LiveWell is a Non Profit Organisation, seeking to provide individuals with their basic human right to access to clean water.
We have created a Self-Sustaining Well, aiming to provide disadvantaged communities with their basic right of access to clean water. We have designed a multifaceted solution that addresses the entire user journey for individuals while simultaneously integrating innovative nanotechnology in our design.
Our Website Mockup
THE TEAM: SELENA UNG/MAYSA WOZEER/GRACE LU
The Design Process
THE GRAND CHALLENGE
To develop and to utilise large, inexpensive, passively-cooled nano-structured materials that maximise the capture of atmospheric moisture.
To capture enough water from the atmosphere to alleviate the effect of drought by providing water for consumption by humans and animals, and for irrigating plants.
To start our concept generation stage, we decided that we wanted to utilise the following design methods to help us iterate and explore our ideas.
The first step was to complete an Industry Canvas to help us generate a range of ideas, no matter how crazy or out of the box they are. Following initial concept generation, we narrowed down our topic area to the following give areas as we felt that they had the most potential in further iteration stages and due to the fact that we were most interested in these areas.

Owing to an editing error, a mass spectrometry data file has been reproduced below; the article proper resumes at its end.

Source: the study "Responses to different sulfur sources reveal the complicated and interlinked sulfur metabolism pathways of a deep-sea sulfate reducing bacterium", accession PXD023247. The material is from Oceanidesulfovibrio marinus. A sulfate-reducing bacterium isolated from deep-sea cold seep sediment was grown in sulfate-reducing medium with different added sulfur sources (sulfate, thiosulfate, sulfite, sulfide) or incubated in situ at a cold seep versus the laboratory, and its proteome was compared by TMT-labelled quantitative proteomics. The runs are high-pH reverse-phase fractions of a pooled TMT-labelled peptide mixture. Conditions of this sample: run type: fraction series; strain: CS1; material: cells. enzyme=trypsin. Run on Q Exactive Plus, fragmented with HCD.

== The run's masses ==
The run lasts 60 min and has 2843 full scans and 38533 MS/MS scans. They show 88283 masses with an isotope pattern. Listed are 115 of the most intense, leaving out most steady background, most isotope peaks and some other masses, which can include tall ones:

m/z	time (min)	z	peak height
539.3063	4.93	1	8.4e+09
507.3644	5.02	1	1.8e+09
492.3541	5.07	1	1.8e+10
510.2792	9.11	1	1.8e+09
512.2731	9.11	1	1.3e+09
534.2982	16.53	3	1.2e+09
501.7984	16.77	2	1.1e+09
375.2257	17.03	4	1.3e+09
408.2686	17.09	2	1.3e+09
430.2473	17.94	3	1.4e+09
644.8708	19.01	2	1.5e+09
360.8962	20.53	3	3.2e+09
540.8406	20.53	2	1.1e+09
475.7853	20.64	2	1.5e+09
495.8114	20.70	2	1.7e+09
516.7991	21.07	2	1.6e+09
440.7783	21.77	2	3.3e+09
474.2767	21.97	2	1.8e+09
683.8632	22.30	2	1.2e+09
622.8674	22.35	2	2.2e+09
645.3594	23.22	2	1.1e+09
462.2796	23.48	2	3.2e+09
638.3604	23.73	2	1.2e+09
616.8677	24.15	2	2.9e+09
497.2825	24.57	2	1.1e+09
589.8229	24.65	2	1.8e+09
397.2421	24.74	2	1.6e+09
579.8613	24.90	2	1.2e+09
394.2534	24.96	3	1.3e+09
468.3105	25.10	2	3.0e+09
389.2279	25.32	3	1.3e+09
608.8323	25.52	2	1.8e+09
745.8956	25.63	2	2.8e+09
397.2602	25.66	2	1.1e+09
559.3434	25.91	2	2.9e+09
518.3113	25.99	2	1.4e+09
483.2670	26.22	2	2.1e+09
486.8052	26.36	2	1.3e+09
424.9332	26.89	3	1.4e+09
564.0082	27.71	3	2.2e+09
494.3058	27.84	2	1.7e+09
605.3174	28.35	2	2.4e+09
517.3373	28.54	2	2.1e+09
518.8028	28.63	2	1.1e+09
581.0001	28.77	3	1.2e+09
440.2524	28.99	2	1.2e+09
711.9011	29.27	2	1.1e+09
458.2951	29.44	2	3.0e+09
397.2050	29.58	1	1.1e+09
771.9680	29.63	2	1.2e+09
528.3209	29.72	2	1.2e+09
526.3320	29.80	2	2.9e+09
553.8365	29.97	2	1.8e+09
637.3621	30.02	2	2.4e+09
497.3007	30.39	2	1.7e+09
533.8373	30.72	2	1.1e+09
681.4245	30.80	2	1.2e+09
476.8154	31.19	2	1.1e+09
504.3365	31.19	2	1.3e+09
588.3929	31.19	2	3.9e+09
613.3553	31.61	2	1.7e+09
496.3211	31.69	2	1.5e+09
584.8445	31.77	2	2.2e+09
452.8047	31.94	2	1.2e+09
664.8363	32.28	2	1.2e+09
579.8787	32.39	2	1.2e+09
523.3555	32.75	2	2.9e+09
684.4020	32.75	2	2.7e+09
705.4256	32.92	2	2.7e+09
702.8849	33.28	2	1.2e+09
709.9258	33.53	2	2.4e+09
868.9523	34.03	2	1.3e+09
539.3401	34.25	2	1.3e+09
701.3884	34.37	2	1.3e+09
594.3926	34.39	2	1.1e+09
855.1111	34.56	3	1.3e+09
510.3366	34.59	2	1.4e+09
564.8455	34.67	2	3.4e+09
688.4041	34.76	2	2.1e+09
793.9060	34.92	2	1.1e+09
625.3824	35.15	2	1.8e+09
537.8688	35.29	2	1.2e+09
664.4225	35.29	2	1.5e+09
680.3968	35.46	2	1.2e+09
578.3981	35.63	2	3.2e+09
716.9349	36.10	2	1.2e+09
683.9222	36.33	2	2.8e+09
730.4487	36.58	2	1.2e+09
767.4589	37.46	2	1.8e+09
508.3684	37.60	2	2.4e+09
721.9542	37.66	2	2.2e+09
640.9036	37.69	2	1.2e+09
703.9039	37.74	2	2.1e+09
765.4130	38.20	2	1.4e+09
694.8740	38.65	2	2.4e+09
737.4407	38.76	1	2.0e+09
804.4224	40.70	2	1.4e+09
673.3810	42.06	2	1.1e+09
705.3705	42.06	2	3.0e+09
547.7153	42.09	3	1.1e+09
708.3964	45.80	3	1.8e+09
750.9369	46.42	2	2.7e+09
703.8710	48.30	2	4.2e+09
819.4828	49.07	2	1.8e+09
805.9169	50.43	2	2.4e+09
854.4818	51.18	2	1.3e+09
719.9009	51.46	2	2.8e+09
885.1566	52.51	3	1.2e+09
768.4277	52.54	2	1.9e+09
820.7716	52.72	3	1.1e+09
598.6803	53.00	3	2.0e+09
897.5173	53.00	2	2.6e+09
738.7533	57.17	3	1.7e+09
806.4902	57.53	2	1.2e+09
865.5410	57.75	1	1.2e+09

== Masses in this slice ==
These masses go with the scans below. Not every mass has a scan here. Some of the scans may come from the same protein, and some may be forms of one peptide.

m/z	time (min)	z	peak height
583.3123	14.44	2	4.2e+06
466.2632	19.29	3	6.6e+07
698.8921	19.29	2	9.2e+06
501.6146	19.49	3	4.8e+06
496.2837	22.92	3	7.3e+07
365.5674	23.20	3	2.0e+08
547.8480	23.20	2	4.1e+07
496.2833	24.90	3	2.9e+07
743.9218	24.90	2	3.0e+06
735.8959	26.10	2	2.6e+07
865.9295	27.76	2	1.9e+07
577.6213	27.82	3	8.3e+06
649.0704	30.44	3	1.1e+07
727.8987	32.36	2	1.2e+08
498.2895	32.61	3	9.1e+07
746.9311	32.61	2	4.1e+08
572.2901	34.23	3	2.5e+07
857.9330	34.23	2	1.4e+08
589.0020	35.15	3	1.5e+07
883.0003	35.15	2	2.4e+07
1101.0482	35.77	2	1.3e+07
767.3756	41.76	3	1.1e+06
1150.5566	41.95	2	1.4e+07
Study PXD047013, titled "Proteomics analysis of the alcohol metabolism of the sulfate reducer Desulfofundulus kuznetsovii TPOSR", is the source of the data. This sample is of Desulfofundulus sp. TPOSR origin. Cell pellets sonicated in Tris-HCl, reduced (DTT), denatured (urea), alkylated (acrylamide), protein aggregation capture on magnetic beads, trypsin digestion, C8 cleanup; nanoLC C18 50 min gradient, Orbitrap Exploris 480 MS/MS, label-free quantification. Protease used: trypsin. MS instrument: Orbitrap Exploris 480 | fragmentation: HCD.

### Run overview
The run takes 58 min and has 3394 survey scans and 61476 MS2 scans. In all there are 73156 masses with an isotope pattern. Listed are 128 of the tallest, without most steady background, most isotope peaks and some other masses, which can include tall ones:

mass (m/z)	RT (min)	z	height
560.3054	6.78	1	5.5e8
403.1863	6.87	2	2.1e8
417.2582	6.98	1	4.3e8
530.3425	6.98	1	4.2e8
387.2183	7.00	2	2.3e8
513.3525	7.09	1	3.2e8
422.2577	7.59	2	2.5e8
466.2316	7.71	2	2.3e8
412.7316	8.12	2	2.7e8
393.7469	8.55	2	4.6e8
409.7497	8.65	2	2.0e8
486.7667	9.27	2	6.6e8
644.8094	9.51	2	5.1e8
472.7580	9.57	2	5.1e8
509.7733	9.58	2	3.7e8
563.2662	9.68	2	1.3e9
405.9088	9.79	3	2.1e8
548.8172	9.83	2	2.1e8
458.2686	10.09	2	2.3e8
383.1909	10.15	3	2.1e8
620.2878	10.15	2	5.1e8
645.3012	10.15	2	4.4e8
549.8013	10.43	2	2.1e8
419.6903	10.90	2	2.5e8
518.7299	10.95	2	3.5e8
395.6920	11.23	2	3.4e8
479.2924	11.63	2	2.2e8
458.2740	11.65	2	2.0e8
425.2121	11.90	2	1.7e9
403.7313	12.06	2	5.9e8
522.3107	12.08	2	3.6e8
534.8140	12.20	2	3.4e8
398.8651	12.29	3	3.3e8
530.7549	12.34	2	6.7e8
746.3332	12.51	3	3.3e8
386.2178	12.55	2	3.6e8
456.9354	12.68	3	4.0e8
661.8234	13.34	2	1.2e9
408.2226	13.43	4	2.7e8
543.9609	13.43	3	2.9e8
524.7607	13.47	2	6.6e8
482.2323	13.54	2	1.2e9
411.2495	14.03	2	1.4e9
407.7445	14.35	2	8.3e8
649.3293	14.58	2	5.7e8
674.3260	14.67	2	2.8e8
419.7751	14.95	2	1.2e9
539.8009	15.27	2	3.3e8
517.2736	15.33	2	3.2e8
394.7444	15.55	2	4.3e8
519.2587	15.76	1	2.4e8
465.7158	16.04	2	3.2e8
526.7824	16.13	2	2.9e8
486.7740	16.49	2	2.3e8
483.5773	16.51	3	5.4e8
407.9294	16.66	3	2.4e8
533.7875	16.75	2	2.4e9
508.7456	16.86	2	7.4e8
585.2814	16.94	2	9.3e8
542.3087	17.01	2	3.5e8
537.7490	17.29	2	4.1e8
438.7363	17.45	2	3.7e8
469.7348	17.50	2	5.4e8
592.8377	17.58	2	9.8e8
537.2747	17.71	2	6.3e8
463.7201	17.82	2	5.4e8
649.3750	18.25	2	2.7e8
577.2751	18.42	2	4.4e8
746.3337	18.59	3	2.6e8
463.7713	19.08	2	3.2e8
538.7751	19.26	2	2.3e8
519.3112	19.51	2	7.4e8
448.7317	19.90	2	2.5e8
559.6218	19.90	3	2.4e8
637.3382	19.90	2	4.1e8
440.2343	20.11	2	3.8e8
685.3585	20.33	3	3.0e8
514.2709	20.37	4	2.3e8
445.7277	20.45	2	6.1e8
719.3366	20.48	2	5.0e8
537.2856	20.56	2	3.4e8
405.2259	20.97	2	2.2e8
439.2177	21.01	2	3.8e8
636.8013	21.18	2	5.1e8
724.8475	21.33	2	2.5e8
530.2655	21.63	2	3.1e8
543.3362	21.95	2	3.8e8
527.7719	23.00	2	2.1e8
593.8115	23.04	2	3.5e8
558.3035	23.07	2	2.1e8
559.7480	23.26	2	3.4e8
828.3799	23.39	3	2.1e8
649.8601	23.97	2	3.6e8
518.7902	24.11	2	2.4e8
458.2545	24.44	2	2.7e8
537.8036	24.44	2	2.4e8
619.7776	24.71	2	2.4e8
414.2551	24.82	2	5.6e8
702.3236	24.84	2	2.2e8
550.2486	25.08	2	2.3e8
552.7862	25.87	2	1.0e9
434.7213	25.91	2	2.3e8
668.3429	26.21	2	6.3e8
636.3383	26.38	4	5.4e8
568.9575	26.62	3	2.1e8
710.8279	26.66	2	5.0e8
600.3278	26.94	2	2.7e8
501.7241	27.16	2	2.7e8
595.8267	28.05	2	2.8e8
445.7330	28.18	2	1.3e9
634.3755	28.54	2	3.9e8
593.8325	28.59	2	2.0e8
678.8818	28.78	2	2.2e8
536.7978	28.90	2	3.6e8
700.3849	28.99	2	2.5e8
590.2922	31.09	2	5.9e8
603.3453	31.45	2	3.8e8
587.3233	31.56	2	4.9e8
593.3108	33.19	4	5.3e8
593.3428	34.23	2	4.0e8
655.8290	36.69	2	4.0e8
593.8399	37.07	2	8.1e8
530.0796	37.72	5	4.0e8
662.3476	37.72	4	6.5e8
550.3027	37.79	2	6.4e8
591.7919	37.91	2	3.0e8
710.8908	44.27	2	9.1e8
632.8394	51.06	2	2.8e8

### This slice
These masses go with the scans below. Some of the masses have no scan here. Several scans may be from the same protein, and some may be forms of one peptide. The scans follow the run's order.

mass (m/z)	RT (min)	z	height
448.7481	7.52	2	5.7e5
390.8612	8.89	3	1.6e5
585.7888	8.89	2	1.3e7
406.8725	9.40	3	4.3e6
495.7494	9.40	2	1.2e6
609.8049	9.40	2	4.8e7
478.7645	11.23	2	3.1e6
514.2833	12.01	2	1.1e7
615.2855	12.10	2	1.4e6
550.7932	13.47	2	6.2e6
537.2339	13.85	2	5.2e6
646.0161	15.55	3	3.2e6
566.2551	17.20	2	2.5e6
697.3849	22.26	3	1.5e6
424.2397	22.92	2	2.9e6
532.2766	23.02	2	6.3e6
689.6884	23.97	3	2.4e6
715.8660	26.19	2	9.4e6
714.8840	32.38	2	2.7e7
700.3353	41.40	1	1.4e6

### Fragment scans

After completing more idea generation on the follow five topic areas, we assessed which areas were best conceptually and decided to focus on Water and Horticulture. From there we restarted our concept generation and conducted 'Brain Writing' which allowed us to iterate on our concepts deeper and as a group. Following Brain Writing we were able to create 18 concepts and from there we narrowed it down to three by conducting 'Decision Matrices'.
After a rigorous ideation process where we weighed up the pros and cons of each of our ideas, we finally came to the decision that a Self-Sustaining Water Well was the most substantial concept to move forward with.
People who live far away from easy access to clean water often rely on water wells, which are structures that are created by digging into the ground to access water below the earth’s surface as well as capture rainwater (Definitions n.d.). Through using ACWA’s nanotechnology of using micro-scale chemical patterns to capture water (Straker 2019), a self-hydrating water well would be an ideal solution to increase the amount of water captured and stored. This would be ideal for communities in developing countries and rural areas who use wells on a regular basis and live further away from clean water sources and struggle to find easy access to it.
Our Concept envisions a well that hydrates automatically through its exposure to the environment. It involves an integrated ecosystem that people can access through an interface at ‘stations’ where the well will disperse water sustainably. This means that the well will keep up with the rate of production (10L per/hr/m2) to ensure the water source does not run out.
Initial Visualisations: Self-Sustaining Well
Initial Visualisations: Smart Water Container
Redefining the Problem Statement